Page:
I remember the day the Stevie Williams Reebok shoe showed up in my local shop.
It’s funny to look back now as to why it was a big deal, considering it probably wouldn’t get an eye bat anymore, at least for the reasons it did then. There were a variety of issues that came with any combination of the words “Stevie Williams”, “DGK” and/or “shoes” in those days. DGK was relatively new and cresting on a wave of pseudo-controversy at this point for actually having interesting graphics and ads in an otherwise fairly safe industry in recovery. Regardless of any intent to purchase, there was nothing else discussed for a good 3 days, and not much else for a month. This came shortly after Nike had started making a concentrated push to legitimize the SB program, and Reebok came with some extra (but understandable) reservation in this area for most. I’m going to put a pin in that for a moment.
At this point, 2005 if memory serves correct, there was little to no concern of outside companies playing any type of big role in skateboarding. Typically, there were a handful of Nike models, right alongside 88 Footwear, Fallen, Lakai, DVS, Vans, Osiris, Sole Tech companies, etc. Most were just happy guys like Todd Jordan, Daniel Shimizu, Lewis Marnell, Ol’ Dirty Crooks and Dan Murphy had a shoe sponsor paying them. No one was worried about a huge industry shift then. There was some conversation surrounding Nike’s legitimacy, but no one was really too worried until another company came along, looking to make similar moves. That’s when the controversy surrounding outside companies really began and sides started getting picked. Remove pin.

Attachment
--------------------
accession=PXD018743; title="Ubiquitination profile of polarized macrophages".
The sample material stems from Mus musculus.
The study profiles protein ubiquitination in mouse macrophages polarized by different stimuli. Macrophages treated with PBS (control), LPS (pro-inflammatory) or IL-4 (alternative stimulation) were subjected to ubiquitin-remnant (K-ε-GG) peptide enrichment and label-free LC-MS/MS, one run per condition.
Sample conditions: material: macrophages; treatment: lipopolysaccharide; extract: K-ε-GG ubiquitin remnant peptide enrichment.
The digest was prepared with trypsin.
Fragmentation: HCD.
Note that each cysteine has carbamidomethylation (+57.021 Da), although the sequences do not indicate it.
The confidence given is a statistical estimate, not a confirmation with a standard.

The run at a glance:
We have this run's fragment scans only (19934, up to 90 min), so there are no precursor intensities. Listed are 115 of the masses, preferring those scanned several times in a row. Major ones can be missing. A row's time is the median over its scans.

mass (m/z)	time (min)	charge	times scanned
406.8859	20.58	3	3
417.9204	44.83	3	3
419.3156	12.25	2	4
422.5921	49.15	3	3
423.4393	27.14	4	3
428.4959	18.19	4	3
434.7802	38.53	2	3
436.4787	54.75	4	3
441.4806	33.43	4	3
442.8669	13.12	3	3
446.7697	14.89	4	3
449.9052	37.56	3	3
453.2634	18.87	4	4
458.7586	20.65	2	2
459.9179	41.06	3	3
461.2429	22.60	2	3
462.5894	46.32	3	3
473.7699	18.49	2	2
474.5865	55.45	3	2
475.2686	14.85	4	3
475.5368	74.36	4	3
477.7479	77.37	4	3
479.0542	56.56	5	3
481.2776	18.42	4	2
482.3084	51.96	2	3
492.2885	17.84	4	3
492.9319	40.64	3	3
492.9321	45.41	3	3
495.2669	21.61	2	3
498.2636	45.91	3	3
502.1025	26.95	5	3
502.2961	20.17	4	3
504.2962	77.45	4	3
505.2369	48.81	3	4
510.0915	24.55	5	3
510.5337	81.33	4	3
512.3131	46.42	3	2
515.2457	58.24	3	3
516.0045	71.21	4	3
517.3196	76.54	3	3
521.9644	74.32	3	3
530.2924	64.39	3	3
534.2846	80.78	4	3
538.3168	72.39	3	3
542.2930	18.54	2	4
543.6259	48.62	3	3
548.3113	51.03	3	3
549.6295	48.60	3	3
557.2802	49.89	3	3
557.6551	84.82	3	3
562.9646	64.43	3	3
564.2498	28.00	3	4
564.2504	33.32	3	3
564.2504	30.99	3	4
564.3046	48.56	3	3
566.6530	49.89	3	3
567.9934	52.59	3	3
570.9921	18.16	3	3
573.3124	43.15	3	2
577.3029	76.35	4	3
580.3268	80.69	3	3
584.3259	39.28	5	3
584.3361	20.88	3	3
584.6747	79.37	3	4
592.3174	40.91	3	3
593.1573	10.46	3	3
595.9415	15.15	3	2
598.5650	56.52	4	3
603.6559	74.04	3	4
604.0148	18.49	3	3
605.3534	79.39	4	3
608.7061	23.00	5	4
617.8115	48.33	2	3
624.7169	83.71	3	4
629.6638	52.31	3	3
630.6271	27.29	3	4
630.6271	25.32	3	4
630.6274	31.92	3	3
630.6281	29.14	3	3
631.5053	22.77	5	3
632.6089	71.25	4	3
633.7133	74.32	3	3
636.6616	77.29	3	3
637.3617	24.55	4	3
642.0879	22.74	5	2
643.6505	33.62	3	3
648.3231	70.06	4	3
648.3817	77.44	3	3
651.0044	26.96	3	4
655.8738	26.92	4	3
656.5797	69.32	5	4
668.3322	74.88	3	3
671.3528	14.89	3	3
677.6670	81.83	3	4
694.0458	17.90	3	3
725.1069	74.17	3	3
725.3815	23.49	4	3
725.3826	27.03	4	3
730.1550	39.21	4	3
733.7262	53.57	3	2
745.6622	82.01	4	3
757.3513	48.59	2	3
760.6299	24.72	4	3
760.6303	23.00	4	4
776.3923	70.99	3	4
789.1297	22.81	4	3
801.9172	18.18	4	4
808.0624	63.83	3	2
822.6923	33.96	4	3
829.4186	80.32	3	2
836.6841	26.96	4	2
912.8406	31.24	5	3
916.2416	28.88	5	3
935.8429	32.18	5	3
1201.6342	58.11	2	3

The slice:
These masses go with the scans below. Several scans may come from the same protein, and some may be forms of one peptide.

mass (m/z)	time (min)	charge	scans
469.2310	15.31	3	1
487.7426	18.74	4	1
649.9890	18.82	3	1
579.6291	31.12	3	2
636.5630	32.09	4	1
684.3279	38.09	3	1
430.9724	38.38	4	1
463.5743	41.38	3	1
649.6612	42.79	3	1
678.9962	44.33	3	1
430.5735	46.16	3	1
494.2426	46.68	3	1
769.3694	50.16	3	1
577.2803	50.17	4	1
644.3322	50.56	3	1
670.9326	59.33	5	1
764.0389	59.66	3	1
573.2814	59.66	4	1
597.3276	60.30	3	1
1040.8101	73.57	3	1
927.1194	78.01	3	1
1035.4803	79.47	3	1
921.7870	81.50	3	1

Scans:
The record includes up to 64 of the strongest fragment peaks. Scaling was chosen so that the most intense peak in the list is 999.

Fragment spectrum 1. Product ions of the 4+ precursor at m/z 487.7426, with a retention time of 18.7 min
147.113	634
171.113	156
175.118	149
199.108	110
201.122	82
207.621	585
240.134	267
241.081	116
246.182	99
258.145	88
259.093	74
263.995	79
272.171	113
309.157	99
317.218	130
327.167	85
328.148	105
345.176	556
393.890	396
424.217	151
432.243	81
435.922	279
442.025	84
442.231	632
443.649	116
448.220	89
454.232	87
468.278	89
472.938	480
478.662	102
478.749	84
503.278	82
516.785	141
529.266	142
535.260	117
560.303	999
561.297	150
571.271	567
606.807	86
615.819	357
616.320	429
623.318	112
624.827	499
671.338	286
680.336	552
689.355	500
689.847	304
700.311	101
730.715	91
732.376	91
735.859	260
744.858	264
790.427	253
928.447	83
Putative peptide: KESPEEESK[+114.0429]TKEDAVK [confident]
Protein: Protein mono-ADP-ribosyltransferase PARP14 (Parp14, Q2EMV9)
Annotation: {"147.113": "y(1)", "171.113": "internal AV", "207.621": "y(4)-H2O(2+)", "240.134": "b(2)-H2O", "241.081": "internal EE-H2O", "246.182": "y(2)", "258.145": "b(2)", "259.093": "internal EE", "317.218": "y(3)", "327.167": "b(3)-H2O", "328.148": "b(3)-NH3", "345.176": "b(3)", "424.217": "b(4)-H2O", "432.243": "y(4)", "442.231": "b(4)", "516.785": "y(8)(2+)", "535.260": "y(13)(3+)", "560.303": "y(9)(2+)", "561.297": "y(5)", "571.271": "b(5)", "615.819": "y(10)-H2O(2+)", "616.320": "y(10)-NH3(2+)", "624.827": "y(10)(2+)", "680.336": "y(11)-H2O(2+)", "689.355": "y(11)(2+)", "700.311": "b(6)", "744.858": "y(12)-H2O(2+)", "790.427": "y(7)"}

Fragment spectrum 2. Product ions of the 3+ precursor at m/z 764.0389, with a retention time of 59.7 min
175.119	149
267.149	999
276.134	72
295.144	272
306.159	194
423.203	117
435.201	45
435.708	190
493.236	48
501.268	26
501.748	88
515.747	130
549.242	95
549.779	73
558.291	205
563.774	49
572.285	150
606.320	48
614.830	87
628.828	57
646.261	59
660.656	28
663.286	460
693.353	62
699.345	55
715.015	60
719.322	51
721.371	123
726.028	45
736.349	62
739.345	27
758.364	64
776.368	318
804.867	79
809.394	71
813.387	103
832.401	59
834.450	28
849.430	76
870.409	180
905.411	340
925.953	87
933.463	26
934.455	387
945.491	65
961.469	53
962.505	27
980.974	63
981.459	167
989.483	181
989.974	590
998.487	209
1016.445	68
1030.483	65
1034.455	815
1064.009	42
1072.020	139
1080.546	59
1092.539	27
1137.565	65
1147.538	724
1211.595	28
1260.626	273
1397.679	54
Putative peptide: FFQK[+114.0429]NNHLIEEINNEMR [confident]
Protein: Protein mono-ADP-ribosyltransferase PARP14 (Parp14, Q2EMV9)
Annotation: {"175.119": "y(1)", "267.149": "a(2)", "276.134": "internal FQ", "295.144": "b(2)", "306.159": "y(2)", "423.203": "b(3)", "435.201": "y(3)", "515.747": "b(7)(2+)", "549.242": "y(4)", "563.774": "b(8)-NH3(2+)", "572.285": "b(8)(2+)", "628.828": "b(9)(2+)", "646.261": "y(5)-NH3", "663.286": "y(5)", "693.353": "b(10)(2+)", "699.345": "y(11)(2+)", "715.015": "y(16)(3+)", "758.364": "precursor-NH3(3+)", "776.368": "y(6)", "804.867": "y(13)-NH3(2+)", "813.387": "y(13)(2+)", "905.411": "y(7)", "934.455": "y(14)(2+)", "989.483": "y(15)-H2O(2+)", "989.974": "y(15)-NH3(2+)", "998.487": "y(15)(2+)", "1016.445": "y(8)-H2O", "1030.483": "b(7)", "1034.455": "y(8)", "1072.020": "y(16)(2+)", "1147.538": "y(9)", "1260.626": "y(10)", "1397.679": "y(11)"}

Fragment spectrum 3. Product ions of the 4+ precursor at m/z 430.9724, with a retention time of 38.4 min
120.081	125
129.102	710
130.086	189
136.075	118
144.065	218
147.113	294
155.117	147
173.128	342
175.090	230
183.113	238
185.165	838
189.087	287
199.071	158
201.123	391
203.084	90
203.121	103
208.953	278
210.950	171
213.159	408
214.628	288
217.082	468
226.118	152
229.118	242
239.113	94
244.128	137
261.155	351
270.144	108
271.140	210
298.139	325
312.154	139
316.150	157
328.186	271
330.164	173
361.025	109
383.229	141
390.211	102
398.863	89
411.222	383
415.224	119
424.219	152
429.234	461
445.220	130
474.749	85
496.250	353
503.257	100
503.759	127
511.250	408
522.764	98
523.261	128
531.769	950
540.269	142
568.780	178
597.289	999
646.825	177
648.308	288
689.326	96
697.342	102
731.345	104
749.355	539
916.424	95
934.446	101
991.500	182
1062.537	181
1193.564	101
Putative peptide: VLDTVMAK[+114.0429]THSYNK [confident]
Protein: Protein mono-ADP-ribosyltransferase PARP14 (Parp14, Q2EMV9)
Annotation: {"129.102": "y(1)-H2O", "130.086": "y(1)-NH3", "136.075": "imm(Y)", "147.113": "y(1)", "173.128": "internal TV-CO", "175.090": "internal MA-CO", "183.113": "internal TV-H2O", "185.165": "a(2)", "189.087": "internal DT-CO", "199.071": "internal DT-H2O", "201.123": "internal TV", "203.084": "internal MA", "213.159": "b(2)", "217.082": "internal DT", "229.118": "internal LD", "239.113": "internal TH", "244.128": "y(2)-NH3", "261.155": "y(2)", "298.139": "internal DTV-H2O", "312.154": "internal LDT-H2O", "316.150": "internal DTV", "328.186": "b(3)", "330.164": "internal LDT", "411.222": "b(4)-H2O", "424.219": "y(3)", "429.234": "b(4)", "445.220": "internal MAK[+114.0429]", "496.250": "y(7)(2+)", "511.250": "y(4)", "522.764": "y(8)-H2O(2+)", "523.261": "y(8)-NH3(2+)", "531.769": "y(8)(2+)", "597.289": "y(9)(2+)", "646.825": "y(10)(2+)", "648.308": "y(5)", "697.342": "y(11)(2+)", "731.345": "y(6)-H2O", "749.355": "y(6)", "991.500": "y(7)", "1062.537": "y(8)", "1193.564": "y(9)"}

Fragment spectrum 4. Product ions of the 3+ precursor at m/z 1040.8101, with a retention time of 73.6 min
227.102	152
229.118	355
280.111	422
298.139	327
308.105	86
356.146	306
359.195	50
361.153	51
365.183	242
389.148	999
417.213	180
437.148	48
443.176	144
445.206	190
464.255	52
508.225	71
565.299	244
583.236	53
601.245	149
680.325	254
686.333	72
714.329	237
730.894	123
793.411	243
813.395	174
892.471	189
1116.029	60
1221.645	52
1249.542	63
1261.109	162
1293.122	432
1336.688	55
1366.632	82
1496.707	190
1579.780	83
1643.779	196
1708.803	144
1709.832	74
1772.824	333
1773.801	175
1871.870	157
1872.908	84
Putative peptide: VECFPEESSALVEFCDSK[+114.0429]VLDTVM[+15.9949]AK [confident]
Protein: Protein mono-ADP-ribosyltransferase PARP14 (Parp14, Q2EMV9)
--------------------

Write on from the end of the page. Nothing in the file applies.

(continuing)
Despite valid points on both ends of the “another outside company?” argument at the time, there was no denying that the DGK (technically titled The Workout Lo DGK, but we’ll call it the “DGK” for the purpose of brevity) was as close to perfect as any shoe we’d seen in recent years. This was prior to the vulc explosion that would soon takeover. No one quite knew what to think of the DGK’s. I recall a lot of folks being damn near angry that the shoe had been re-worked so masterfully. Being the only shop in an entire metro area to take a chance with ordering it, skateboarders from near and far came in droves (literally, carloads at a time) to see it firsthand.
Not one to talk shit without experience and a case to back it up, I skeptically snagged a pair of the black suede/gum colorway (despite being the most heavily modified version of the shoe, I believe they ran at a surprisingly low MSRP, like $60 or $65), and they were no joke. Say what you will about what you will – skateable is skateable.